Our Linguistic Self-Defence Guide Against Antisemitism teaches people how to spot and resist manipulation when they come across antisemitic speech. We use real-life examples, detected by Get the Trolls Out monitors, and reveal the subtle rhetorical tricks that are typically employed to brainwash the public into hating and discriminating against Jewish people.
By Anna Szilagyi
In antisemitic speech, the references to well-known, affluent and powerful individuals who are Jewish or thought to be Jewish, convey negative and abusive messages concerning Jewry. Speakers also identify individuals as “a Jew” or “the Jew” to attack Jewish people.
When doing this, speakers use the rhetorical tool of synecdoche which allows them to refer to “the part” while meaning “the whole”. However, not only individuals can stand for Jews in antisemitic speech. Speakers also commonly replace Jewry as a whole with the state of Israel to foster anti-Jewish hatred.
Any country can be criticized for its domestic or foreign policies. Nevertheless, in the case of Israel, a state of which majority of population is Jewish, the real purpose of the criticism of the country can also be the spread of antisemitism. This happens when instead of meaningful critique, anti-Jewish clichés are evoked in the context of the Jewish state.
As monitors of Get the trolls out unveiled, Israel has recently been falsely associated with terrorism by political figures and the media in Europe. Although speakers referred to Israel in the detected texts, they were actually speaking about Jews. Instead of the legitimate criticism of Israel, the false accusations merely expressed and triggered hostile feelings towards Jewish people.
In Belgium, France, Greece, Hungary and the UK, these false accusations primarily evoked the stereotype of Jewish world conspiracy:
On 15 November 2015, the nationalistic AnemosAnatropis.blogspot in Greece published an article, asking: “What is so hard to understand, after all? That the Zionist State is behind the Islamic State?”
A day after the suicide bombings in Belgium, an activist of the British Labour Party said on Facebook: “How many more attacks have to take place before the world fully understand that ISIS is run by Israel?”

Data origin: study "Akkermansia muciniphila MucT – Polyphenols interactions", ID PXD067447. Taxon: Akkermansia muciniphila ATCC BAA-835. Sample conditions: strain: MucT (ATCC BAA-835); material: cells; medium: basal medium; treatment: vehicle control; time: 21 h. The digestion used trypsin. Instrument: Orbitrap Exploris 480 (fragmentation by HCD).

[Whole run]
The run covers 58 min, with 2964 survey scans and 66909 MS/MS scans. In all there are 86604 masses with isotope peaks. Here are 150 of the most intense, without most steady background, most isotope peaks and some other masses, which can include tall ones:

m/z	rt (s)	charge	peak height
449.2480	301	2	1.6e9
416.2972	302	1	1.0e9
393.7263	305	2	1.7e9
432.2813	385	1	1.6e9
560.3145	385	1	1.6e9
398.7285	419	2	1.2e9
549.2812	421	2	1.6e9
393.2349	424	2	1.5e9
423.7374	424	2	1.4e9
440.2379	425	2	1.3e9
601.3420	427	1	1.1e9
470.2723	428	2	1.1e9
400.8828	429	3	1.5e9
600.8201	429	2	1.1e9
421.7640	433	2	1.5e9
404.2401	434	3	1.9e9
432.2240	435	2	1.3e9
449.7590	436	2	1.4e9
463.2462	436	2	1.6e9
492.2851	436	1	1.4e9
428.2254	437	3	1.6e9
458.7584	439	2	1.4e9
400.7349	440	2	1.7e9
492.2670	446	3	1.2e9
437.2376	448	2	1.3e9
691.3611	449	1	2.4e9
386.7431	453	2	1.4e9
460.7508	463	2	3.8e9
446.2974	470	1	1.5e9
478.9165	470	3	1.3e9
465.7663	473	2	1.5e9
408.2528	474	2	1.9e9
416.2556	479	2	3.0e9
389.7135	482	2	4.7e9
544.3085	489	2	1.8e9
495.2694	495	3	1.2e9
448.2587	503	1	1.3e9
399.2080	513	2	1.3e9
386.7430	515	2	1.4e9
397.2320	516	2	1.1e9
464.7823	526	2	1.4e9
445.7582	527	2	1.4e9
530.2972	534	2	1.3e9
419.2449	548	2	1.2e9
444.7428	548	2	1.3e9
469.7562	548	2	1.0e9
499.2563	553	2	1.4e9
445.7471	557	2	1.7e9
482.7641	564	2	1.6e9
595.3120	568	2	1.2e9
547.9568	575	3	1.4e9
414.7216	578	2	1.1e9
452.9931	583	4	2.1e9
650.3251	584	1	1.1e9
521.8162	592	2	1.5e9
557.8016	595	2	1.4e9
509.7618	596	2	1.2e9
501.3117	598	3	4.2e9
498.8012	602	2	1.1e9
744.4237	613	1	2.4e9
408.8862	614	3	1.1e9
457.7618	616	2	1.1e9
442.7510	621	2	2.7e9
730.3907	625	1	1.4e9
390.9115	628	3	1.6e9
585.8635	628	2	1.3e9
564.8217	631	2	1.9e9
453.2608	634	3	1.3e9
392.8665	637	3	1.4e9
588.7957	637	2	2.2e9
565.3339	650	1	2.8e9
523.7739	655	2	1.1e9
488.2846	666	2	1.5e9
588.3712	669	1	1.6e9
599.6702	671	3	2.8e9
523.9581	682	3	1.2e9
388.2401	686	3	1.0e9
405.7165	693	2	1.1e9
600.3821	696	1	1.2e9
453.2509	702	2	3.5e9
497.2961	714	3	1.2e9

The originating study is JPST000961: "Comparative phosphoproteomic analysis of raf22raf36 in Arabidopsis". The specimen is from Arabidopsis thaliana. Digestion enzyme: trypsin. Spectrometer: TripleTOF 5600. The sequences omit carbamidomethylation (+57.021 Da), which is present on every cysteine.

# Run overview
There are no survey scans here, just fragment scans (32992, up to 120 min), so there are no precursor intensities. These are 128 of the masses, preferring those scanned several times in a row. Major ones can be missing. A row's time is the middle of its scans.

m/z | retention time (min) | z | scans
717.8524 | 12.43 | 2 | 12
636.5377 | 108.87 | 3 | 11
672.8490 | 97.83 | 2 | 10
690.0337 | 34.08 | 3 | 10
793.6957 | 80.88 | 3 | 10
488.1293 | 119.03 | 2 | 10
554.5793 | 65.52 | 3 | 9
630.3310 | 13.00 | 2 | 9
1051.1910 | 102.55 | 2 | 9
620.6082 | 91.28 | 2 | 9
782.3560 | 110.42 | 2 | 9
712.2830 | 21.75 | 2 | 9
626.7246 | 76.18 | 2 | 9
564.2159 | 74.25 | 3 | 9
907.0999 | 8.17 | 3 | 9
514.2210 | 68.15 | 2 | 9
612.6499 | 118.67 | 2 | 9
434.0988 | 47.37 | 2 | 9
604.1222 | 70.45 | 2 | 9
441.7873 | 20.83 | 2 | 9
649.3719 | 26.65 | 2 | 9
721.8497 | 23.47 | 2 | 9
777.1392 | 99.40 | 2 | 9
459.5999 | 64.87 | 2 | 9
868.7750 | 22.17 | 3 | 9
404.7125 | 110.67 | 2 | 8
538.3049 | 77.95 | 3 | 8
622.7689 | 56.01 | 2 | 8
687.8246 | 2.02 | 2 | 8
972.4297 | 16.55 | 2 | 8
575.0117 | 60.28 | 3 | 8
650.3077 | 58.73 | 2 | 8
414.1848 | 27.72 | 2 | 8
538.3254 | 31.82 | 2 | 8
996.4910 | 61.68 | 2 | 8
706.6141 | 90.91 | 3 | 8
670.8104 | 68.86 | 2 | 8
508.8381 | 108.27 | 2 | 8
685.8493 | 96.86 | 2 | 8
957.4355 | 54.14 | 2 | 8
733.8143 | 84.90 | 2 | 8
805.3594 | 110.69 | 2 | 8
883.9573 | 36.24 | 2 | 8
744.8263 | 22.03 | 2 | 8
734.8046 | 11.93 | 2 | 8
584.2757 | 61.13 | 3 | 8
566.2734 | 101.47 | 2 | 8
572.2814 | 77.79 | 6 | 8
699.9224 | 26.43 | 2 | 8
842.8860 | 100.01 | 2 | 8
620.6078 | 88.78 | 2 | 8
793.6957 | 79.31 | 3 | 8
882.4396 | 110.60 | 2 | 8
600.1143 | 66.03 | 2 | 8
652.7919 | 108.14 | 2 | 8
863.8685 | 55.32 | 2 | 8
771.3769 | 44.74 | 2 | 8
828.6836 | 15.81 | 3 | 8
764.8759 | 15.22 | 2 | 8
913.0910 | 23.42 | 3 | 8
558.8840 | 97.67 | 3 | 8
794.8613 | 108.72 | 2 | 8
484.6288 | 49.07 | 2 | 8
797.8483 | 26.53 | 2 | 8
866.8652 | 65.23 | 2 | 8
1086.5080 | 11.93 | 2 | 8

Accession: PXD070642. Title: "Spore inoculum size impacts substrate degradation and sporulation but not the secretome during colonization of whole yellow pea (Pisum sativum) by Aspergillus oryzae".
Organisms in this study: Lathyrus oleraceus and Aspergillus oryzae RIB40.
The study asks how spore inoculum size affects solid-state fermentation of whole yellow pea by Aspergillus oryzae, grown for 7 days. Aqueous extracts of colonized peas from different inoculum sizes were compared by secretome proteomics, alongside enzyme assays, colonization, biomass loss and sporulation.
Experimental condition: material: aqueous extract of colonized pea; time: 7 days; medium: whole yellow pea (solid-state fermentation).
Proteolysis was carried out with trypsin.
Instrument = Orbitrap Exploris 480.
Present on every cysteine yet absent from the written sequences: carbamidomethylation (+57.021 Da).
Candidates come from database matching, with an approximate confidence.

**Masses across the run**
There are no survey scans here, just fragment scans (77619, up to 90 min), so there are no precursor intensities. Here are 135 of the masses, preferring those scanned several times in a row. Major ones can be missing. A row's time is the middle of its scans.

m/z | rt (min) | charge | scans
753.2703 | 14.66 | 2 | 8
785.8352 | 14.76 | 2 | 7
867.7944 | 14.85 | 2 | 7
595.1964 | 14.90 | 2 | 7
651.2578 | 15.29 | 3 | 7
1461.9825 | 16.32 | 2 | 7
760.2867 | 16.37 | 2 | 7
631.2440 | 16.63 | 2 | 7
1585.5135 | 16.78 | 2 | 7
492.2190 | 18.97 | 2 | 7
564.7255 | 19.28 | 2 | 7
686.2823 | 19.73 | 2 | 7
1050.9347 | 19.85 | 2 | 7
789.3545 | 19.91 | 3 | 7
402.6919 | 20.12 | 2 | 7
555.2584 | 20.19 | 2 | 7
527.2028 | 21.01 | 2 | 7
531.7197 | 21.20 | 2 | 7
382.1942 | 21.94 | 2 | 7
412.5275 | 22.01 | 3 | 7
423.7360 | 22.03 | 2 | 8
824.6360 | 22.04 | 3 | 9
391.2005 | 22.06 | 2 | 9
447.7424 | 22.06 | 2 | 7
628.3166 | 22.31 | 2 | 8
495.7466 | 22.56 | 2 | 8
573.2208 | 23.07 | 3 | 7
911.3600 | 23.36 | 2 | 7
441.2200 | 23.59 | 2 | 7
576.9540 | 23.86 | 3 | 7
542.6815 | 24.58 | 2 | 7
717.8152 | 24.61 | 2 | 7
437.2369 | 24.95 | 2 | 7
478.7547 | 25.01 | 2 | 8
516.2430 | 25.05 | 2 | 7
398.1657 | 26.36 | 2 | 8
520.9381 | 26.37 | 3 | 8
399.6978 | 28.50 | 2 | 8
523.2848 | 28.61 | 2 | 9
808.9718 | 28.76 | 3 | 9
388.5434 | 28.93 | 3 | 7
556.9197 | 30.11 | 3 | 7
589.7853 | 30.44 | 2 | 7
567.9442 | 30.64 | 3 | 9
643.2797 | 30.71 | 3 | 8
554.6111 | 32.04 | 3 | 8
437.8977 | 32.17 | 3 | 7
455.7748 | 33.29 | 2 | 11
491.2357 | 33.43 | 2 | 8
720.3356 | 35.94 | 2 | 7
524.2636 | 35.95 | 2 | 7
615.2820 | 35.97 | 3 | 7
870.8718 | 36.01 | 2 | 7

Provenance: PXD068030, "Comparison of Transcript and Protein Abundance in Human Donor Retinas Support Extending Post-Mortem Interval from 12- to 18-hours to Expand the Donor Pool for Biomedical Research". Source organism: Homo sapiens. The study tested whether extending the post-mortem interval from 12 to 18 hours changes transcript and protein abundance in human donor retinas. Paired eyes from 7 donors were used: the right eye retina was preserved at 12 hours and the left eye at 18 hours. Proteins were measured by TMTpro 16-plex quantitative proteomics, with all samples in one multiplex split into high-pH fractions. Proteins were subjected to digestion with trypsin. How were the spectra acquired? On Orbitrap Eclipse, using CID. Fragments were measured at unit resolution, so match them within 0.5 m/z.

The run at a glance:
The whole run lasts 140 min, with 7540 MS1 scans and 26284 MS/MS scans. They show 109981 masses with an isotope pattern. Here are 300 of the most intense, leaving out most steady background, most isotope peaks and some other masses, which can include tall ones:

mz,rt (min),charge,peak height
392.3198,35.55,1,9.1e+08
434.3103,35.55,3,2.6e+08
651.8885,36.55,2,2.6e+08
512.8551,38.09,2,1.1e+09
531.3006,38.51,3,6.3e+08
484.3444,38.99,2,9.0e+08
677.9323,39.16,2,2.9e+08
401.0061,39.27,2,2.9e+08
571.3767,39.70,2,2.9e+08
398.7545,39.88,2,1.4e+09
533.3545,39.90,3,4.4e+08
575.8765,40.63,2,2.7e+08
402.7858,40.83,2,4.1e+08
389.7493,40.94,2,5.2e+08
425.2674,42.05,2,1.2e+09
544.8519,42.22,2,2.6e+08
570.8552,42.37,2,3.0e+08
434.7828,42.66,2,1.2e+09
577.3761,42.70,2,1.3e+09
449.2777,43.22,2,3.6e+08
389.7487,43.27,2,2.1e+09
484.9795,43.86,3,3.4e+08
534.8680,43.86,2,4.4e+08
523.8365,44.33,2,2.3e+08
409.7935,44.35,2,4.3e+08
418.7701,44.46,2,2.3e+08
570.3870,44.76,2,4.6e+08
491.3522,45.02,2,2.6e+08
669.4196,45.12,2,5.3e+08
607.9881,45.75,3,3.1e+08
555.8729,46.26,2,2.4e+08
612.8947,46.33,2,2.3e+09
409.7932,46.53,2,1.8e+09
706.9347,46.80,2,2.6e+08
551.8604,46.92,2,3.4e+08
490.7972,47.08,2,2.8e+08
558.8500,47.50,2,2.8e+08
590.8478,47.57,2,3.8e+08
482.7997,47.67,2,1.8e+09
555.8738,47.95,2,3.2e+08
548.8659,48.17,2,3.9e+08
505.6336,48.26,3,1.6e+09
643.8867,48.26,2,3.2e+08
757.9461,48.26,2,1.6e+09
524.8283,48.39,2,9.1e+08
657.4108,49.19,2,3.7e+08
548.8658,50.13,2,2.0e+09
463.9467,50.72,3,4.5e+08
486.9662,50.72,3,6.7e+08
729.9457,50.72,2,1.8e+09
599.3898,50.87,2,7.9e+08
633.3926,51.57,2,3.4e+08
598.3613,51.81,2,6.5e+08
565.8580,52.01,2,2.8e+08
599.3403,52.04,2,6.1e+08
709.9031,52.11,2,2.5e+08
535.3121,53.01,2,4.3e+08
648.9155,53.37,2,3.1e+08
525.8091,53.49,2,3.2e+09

Oftentimes, the stereotype of Jewish world conspiracy was accompanied by other antisemitic clichés as well:
During a civil council committee hearing on 16 November 2015, the representative of Hungary’s ruling Fidesz party and the mayor of the Hungarian city Szentgotthárd said about the terrorist attacks in France: “What happened in Paris is clear evidence that certain business circles, dare I say business circles which are likely backed by the Jewish state, are trying to pit Christian Europe against Islam.” In this statement, besides Jewish world conspiracy, the Hungarian mayor also evoked the clichés of Jewish business-mindedness and cruelty.
In France, a blog on “white Europe” argued that “An Israeli rabbi says that the attacks of Paris are a revenge for Holocaust.” In this case, the false accusation reinforced the stereotypes of Jewish world conspiracy and revengefulness at the same time.
On 20 December 2015, the former member of the Belgian parliament, Laurent Louis posted this message on Facebook: “The more ISIS cuts heads and the more that Israel enlarges its hold on the region. ISIS keeps going for Israel and its Zionist allies.” In this Facebook post, the reference to Israel, besides the stereotype of Jewish world conspiracy, also evoked the myth of Jewish bloodthirstiness that dates back to the Middle Ages.
Replacing Jewry with Israel, speakers can simultaneously voice and deny antisemitism. They may claim that they are speaking about Israel and not about Jews. Nevertheless, it is pivotal for listeners and readers not to be misled and distinguish between the actual criticism of Israel and the antisemitic representation of the country.